Washington Horror Blog

SEMI-FICTIONAL CHRONICLE of the EVIL THAT INFECTS WASHINGTON, D.C. To read Prologue and Character Guide, please see www.washingtonhorrorblog.com, updated 6/6//2017. Follow Washington Water Woman on Twitter @HorrorDC ....

Wednesday, September 23, 2009

Getting Away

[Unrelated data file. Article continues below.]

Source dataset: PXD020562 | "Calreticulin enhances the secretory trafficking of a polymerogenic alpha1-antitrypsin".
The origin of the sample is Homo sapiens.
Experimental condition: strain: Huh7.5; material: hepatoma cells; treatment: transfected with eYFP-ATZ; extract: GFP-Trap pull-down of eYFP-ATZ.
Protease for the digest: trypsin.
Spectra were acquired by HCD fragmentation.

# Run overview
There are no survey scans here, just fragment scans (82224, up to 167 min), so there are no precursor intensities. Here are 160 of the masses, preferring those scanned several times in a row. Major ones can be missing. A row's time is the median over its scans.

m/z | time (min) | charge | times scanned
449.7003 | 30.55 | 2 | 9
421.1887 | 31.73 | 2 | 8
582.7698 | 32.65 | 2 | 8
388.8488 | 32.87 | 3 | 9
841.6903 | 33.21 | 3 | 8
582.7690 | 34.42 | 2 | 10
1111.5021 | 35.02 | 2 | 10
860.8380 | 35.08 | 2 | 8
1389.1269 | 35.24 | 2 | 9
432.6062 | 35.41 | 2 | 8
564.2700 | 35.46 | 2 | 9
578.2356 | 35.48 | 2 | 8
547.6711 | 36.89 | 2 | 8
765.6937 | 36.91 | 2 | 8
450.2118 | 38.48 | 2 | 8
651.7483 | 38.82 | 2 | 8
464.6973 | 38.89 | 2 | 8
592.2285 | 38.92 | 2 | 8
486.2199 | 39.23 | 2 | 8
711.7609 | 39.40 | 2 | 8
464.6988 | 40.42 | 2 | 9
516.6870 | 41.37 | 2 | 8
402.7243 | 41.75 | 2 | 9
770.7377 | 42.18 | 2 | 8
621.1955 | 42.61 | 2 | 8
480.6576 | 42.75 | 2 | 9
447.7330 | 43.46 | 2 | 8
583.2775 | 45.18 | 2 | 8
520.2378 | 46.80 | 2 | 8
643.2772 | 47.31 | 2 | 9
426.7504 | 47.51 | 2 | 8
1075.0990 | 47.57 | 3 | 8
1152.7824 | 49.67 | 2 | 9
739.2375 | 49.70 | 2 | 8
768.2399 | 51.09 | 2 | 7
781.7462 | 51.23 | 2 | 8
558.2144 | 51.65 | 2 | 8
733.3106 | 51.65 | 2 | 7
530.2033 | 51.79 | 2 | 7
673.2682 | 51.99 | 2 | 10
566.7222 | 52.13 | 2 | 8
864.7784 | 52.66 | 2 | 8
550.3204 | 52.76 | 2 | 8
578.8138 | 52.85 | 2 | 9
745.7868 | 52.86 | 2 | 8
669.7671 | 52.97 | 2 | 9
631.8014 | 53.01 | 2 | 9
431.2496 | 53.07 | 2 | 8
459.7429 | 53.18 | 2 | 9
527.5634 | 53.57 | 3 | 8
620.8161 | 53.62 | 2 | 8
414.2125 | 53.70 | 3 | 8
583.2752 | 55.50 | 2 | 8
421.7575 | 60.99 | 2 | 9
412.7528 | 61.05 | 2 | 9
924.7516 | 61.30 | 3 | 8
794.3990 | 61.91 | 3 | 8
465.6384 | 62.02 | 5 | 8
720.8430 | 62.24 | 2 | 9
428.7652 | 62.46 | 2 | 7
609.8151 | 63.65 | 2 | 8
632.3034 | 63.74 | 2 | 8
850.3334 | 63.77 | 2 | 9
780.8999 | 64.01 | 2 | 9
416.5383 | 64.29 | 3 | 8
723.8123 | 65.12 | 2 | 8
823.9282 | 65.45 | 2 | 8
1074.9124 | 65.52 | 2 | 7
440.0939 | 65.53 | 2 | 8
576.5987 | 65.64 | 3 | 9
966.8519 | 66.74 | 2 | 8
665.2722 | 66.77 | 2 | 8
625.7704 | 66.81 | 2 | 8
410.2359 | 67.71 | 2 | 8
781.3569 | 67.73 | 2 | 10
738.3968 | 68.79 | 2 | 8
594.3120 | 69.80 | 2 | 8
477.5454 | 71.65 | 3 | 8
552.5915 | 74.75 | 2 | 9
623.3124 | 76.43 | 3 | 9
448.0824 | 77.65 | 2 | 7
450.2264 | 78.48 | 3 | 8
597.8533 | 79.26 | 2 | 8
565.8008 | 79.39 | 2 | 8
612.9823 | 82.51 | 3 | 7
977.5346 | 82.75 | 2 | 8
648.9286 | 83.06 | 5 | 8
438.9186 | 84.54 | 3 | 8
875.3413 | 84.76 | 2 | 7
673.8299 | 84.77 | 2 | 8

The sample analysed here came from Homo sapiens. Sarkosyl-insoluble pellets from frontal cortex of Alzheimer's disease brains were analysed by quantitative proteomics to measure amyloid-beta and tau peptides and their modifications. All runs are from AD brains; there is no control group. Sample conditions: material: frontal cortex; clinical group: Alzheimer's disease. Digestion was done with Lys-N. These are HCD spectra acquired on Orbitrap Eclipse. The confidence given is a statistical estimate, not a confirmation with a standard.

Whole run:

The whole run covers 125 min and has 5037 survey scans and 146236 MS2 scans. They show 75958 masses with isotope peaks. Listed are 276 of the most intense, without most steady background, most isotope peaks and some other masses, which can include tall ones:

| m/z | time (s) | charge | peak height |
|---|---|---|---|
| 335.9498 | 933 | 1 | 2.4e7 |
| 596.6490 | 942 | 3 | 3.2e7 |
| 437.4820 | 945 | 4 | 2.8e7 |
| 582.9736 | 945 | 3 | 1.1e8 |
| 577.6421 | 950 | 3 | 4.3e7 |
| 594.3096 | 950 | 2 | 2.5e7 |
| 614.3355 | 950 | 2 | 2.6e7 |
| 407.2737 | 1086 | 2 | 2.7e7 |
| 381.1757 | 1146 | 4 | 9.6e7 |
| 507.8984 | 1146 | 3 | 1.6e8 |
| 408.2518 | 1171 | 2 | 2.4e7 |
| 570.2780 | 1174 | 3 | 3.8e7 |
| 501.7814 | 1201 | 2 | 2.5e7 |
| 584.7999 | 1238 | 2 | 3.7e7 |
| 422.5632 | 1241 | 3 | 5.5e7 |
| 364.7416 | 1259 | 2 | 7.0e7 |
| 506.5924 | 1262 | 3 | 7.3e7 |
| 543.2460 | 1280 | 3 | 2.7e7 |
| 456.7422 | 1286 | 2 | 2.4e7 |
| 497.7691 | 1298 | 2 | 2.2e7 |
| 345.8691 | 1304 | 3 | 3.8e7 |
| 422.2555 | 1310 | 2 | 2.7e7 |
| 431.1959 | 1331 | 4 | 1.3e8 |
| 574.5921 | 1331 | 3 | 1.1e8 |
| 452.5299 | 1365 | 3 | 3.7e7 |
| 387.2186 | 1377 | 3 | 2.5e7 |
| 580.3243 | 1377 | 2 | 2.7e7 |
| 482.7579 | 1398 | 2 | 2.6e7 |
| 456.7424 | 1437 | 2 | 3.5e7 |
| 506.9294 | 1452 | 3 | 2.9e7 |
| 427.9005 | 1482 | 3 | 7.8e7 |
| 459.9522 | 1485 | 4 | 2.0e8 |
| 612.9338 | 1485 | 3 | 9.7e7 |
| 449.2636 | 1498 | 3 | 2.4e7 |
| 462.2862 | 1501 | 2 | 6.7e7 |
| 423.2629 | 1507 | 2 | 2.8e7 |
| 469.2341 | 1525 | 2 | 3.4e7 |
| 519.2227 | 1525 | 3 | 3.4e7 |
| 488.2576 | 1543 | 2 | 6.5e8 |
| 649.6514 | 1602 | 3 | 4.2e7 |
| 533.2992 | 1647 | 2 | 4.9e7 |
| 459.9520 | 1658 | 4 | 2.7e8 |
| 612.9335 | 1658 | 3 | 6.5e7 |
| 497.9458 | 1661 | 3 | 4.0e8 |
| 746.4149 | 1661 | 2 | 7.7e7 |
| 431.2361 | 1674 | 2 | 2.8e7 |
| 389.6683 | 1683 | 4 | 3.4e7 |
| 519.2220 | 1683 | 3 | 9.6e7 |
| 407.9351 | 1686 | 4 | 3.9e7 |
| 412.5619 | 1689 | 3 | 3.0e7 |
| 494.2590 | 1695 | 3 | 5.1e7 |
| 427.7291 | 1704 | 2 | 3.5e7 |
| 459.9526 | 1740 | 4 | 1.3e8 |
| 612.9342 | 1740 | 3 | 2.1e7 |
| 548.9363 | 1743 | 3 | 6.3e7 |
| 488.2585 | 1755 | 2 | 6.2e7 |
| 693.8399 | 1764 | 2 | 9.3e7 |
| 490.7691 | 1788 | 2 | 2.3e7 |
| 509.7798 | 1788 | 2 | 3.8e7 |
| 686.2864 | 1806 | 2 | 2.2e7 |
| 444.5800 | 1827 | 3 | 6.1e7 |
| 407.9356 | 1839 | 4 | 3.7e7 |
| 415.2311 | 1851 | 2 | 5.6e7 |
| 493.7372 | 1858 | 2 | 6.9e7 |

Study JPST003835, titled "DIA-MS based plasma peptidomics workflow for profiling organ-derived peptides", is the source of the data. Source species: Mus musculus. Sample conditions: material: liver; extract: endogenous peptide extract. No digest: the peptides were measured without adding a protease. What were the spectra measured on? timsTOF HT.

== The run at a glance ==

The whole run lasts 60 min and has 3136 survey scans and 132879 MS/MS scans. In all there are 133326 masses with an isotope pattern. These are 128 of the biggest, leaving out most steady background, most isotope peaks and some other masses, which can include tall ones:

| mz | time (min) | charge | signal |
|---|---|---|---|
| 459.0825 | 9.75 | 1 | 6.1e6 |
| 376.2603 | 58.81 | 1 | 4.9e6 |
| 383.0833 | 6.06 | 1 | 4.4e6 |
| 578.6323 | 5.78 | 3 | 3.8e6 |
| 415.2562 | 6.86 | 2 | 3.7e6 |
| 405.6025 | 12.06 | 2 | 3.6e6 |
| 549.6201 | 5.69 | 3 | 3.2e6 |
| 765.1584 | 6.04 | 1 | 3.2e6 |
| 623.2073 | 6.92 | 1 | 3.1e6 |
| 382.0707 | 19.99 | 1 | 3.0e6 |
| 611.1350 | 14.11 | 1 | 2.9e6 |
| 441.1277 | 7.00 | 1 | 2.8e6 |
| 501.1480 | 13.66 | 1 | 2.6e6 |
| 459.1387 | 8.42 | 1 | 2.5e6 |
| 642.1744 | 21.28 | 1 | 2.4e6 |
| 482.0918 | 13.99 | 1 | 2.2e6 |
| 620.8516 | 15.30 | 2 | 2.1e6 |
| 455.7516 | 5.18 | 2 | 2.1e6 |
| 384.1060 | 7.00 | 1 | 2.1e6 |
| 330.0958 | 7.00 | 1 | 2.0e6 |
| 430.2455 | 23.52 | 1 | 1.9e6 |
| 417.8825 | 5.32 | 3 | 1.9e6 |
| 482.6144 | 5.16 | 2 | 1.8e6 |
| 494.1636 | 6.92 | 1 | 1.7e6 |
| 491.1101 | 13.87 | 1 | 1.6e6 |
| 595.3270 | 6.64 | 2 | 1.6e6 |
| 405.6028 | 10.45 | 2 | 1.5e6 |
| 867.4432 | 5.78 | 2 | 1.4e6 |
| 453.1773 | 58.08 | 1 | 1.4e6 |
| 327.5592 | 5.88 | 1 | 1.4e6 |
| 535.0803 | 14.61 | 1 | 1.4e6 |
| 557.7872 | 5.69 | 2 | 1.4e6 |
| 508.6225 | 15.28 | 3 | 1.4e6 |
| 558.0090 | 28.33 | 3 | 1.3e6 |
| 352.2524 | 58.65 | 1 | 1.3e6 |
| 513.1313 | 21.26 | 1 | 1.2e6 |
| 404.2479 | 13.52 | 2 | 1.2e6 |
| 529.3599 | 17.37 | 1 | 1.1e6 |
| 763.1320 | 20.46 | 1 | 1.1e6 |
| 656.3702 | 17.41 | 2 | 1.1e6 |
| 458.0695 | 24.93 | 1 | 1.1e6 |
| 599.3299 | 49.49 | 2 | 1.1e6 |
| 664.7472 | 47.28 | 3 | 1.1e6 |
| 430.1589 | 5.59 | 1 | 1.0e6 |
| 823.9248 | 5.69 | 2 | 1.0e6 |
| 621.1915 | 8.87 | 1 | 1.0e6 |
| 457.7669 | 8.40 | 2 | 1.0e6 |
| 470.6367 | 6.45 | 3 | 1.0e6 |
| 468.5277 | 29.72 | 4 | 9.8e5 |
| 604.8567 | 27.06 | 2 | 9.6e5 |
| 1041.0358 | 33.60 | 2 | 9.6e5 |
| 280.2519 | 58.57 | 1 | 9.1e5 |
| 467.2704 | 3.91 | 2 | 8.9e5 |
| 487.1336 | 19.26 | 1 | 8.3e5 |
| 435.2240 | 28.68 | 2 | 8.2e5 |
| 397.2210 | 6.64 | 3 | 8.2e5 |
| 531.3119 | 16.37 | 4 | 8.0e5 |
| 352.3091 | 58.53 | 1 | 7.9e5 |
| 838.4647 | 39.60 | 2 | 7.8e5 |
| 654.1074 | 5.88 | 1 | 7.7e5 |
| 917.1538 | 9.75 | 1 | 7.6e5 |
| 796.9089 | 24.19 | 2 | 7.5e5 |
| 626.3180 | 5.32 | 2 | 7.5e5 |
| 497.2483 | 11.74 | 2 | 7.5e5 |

"People were tossing random objects in the air, and then they became magical and flew away," said Didymus.  His psychiatrist nodded encouragingly.  "So I picked up a stapler and threw it in the air, and it became a rainbow and drifted away.  Then I picked up a tape dispenser and thew it in the air, but it fell back down."  Dr. Ermann Esse furrowed his eyebrows and nodded again.  "So I threw the tape dispenser further into the air, and then it became a bird and flew away.  Then I realized that the whole point was that everybody needed to get away.  It was like an apocalypse or something."  ("Or something?")  "Well, I wasn't in a total panic, but I knew we all had to get away.  So I had to figure out who I was escaping with and what our plan was."  ("And what were you escaping from?")  "They were putting people in a concentration camp or something."  ("Who was doing that?")  "I'm not sure--it was like some college secret society obsessed with politics and a cappella singing."  Dr. Esse tried to mask his disappointment, but asked Didymus if he was sure it wasn't the government.  "NO!  The U.S. government would never put Americans in concentration camps!"  Dr. Esse reminded him that Japanese-Americans and German-Americans were interned during World War II, and before that, American Indian tribes, and most recently, Guantanamo.  "That's completely different!"  ("How?")  "That wasn't random!"  ("And in your dream, it was random?")  Didymus hesitated, trying to remember the moment he ran off without helping anybody else except a couple of his friends.  "THEY were the bad guys--not us!"